The Points to Note section on the Marrakech page is relevant to Fez. The only changes we'd make is regarding the 'people to trust', and to this we'd add Kleo from Dar Attajalli, Said from Dar Bensouda and the owners of Dar Hatim. Below are some of the digital images we created during our stay. Alternatively, there are some Pinhole Photographs we created during our stay Herei
Our home for a week whilst in Fez, Dar Bensouda is a 17th century former Imams' home in the old city that's been sensitively restored (that which needed fixing has been done but what could be left has been). The breakfast was substantial, the swimming pool cool and cleaned every day and our room was spacious, quiet and very comfortable. The male staff could be warmer whilst the female staff are full of smiles and Said the manager is always helpful and can sort out any issue or request you may have with a quiet professionalism.
It's not always easy in Fez to enjoy the interiors of it's many magnificent old buildings - the threat of hassle is nearly always present whether you pay an entrance fee or not - so staying in comfortable, classy surroundings such as Dar Bensouda, with it's authentic 17th century decor, allows you to relax whilst you create.
It's position on the edge of the old city means that you can walk to the Palais Amani easily from the bus station (thirty minutes) or get a taxi to drop you off less than five minutes walk away. The central courtyard is by far the largest we've ever experienced in a Moroccan accommodation, the spacious rooms match its grandeur and there's a feeling of tranquility, partly due to the fact that this huge building only has twelve guest rooms. We rarely saw other guests during our three night stay, other than at dinner.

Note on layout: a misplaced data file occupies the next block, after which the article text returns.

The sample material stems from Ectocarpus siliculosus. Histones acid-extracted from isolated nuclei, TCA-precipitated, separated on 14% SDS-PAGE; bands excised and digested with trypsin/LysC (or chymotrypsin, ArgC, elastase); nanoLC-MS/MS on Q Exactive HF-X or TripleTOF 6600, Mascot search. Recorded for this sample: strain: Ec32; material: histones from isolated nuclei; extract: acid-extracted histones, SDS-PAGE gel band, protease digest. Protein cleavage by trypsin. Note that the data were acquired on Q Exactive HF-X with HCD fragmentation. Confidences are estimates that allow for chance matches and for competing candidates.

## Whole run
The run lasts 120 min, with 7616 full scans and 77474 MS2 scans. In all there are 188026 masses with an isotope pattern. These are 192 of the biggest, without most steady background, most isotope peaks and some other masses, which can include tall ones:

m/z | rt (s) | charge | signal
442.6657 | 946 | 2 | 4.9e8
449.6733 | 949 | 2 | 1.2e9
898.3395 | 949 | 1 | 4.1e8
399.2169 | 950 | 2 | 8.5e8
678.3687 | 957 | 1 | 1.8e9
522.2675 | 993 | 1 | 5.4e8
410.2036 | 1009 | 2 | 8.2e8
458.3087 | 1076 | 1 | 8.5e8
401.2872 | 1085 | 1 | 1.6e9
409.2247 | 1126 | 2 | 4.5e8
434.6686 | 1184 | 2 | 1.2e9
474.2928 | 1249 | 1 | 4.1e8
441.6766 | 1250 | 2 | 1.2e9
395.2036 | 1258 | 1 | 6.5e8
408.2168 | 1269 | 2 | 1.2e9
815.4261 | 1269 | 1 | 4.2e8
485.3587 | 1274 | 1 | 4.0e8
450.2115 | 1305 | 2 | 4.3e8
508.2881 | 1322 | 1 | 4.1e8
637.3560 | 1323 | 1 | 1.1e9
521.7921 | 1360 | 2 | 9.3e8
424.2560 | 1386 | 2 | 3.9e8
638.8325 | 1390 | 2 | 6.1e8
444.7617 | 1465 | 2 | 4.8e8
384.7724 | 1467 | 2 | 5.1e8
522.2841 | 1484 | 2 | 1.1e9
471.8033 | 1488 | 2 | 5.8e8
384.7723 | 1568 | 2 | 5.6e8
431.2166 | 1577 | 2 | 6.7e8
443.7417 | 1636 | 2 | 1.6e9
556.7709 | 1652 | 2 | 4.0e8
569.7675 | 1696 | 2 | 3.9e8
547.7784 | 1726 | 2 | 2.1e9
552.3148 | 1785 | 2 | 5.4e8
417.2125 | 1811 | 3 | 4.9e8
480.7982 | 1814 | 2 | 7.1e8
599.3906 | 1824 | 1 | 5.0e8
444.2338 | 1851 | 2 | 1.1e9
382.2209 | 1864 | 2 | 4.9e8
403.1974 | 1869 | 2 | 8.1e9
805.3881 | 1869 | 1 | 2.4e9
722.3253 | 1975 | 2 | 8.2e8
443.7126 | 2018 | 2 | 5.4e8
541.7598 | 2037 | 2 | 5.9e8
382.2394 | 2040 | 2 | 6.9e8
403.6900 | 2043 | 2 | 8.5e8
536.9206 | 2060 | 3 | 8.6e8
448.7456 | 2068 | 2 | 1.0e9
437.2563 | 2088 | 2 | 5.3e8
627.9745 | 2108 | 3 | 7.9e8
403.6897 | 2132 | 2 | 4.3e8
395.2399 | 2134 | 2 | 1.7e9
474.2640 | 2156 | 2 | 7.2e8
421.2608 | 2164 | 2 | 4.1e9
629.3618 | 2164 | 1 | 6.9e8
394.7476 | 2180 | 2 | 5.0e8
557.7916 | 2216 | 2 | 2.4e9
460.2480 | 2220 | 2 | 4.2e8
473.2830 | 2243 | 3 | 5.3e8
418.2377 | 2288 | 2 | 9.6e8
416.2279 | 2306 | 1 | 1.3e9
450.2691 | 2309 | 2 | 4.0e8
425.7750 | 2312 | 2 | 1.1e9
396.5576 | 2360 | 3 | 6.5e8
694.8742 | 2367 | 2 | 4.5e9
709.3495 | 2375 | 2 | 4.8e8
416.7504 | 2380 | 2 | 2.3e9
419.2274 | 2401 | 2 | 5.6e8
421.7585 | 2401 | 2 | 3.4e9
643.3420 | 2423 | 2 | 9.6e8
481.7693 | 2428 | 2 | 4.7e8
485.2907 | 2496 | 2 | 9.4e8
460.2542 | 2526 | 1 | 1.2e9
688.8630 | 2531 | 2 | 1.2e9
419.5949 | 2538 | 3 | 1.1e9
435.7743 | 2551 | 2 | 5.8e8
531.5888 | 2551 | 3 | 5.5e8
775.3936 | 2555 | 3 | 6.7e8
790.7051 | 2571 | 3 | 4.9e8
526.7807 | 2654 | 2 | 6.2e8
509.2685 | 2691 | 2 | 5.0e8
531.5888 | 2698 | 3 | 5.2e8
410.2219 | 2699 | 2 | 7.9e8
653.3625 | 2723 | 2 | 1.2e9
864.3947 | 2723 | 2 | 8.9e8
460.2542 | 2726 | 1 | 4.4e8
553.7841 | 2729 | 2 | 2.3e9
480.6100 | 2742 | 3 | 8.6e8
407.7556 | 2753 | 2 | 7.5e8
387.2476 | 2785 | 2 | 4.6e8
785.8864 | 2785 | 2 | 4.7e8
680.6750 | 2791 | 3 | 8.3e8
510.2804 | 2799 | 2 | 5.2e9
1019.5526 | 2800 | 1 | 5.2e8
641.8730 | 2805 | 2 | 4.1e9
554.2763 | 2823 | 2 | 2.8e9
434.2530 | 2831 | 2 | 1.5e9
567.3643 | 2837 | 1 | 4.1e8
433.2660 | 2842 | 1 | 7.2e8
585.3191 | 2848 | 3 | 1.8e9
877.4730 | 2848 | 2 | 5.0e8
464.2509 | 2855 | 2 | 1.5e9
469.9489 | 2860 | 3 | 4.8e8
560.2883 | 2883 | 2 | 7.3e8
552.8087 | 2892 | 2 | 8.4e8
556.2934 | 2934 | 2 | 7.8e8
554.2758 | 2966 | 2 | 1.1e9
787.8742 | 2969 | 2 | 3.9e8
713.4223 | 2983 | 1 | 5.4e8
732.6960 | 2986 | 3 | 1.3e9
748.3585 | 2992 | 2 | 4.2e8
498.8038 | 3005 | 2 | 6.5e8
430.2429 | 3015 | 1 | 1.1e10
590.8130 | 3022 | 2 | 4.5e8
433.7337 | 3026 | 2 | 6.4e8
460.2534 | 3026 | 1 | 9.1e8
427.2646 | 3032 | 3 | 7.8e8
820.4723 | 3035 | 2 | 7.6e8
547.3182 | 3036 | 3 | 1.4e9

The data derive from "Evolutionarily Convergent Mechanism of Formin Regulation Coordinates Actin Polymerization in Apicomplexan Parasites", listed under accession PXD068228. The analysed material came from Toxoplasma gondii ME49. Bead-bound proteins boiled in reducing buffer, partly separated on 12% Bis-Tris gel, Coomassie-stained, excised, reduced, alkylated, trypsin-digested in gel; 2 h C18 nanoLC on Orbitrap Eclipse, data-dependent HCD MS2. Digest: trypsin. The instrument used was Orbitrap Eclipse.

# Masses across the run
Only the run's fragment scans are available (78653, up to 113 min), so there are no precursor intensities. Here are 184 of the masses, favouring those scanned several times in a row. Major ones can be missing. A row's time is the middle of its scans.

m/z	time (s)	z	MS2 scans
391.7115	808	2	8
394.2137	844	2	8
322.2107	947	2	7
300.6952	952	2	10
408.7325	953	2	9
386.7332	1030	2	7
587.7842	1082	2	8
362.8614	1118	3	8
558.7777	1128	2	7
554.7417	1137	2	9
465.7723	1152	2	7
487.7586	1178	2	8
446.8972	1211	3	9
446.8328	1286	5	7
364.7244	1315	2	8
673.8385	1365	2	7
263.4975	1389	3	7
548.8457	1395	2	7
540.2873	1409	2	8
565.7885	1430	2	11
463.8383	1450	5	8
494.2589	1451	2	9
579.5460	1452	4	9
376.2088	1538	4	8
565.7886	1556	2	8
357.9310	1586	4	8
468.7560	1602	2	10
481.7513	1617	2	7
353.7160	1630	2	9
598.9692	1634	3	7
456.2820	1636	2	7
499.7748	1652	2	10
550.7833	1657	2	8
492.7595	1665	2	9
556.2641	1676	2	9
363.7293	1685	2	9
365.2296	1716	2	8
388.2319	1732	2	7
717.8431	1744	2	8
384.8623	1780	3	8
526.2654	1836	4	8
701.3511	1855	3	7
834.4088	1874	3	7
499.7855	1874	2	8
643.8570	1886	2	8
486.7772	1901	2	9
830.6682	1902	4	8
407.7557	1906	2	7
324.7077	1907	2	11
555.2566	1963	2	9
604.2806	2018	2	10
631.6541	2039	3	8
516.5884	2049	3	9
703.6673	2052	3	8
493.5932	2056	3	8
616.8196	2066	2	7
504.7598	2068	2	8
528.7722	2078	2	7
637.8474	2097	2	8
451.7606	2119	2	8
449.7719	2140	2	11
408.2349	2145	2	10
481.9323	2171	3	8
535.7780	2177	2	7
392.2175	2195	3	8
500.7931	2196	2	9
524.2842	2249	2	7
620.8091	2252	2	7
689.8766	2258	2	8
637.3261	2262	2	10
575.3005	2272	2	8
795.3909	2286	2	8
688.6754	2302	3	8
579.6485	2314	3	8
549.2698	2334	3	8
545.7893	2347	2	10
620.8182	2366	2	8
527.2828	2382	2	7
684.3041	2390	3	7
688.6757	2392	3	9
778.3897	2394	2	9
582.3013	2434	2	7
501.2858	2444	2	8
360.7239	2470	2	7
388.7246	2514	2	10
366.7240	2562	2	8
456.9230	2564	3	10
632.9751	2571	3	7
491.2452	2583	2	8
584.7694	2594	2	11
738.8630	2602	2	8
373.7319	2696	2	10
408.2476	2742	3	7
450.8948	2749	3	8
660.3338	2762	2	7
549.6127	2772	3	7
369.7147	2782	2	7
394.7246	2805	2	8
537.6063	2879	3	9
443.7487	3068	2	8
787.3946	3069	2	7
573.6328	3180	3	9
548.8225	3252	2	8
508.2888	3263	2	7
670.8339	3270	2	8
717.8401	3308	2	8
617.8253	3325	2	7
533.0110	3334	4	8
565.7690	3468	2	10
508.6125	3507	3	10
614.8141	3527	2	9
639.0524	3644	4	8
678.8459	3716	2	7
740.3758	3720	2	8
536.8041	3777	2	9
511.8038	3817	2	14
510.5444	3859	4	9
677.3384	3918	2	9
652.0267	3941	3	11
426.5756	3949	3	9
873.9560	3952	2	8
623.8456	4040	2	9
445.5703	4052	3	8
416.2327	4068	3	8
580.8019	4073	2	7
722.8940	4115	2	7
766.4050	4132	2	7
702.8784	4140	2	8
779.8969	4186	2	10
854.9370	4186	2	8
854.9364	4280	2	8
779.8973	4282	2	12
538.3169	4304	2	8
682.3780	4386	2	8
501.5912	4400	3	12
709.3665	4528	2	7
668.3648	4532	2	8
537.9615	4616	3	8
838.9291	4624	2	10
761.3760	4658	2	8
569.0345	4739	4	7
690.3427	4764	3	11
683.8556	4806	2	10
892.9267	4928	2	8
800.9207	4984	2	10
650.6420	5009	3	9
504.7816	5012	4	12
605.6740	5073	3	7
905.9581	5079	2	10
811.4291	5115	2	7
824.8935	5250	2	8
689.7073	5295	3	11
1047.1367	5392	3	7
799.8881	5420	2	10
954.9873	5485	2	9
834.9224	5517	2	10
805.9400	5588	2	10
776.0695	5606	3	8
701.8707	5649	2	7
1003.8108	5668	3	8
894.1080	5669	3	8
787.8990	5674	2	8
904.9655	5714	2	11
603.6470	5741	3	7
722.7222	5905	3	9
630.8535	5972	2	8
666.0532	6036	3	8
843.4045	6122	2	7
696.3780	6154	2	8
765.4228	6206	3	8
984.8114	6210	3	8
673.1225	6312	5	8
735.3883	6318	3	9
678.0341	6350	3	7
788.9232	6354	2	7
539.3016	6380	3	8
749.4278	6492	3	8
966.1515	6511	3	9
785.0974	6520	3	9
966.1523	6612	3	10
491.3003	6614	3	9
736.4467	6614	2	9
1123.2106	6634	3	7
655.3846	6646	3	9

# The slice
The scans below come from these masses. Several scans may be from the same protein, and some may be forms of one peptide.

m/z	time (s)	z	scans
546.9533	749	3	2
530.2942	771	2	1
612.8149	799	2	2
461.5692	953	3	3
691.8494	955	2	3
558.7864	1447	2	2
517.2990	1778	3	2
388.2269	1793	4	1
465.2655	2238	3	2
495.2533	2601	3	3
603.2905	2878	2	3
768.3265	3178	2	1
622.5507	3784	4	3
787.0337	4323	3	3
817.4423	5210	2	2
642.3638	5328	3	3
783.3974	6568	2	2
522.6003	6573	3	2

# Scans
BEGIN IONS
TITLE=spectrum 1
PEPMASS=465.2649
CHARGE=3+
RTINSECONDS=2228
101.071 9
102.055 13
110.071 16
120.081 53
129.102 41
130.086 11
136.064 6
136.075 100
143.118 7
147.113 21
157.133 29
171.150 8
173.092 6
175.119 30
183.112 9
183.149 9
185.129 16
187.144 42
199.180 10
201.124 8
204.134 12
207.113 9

Talking of dinner, our experience eating here wasn't great, neither was breakfast on three days out of three. Don't misunderstand us, it's not awful, in fact the setting is incredibly romantic and stylish, but if it's fine dining you're after then our advice is that there are better places to eat in Fez than the Palais Amani, although few places to stay that are quite as luxurious.
English speakers and Guardian readers alike will feel particularly at home at the Idrissy, as will those who expect a certain standard from their accommodation and food. Our room was spacious and beautifully decorated and breakfast, a multi course affair made with fresh, local ingredients and taken in the leafy and secluded Ruined Garden Restaurant, was magnificent. There's a terrific view of old Fez from the sheltered roof terrace and Robert, the Englishman who runs the place, is an experienced, attentive host.
Unlike many other Riads in Fez we found the Idrissy very easy to get to; just follow the green signs for The Ruined Garden from Talaa Seghira to the right of the alleyway and you will come to it after between five and ten minutes.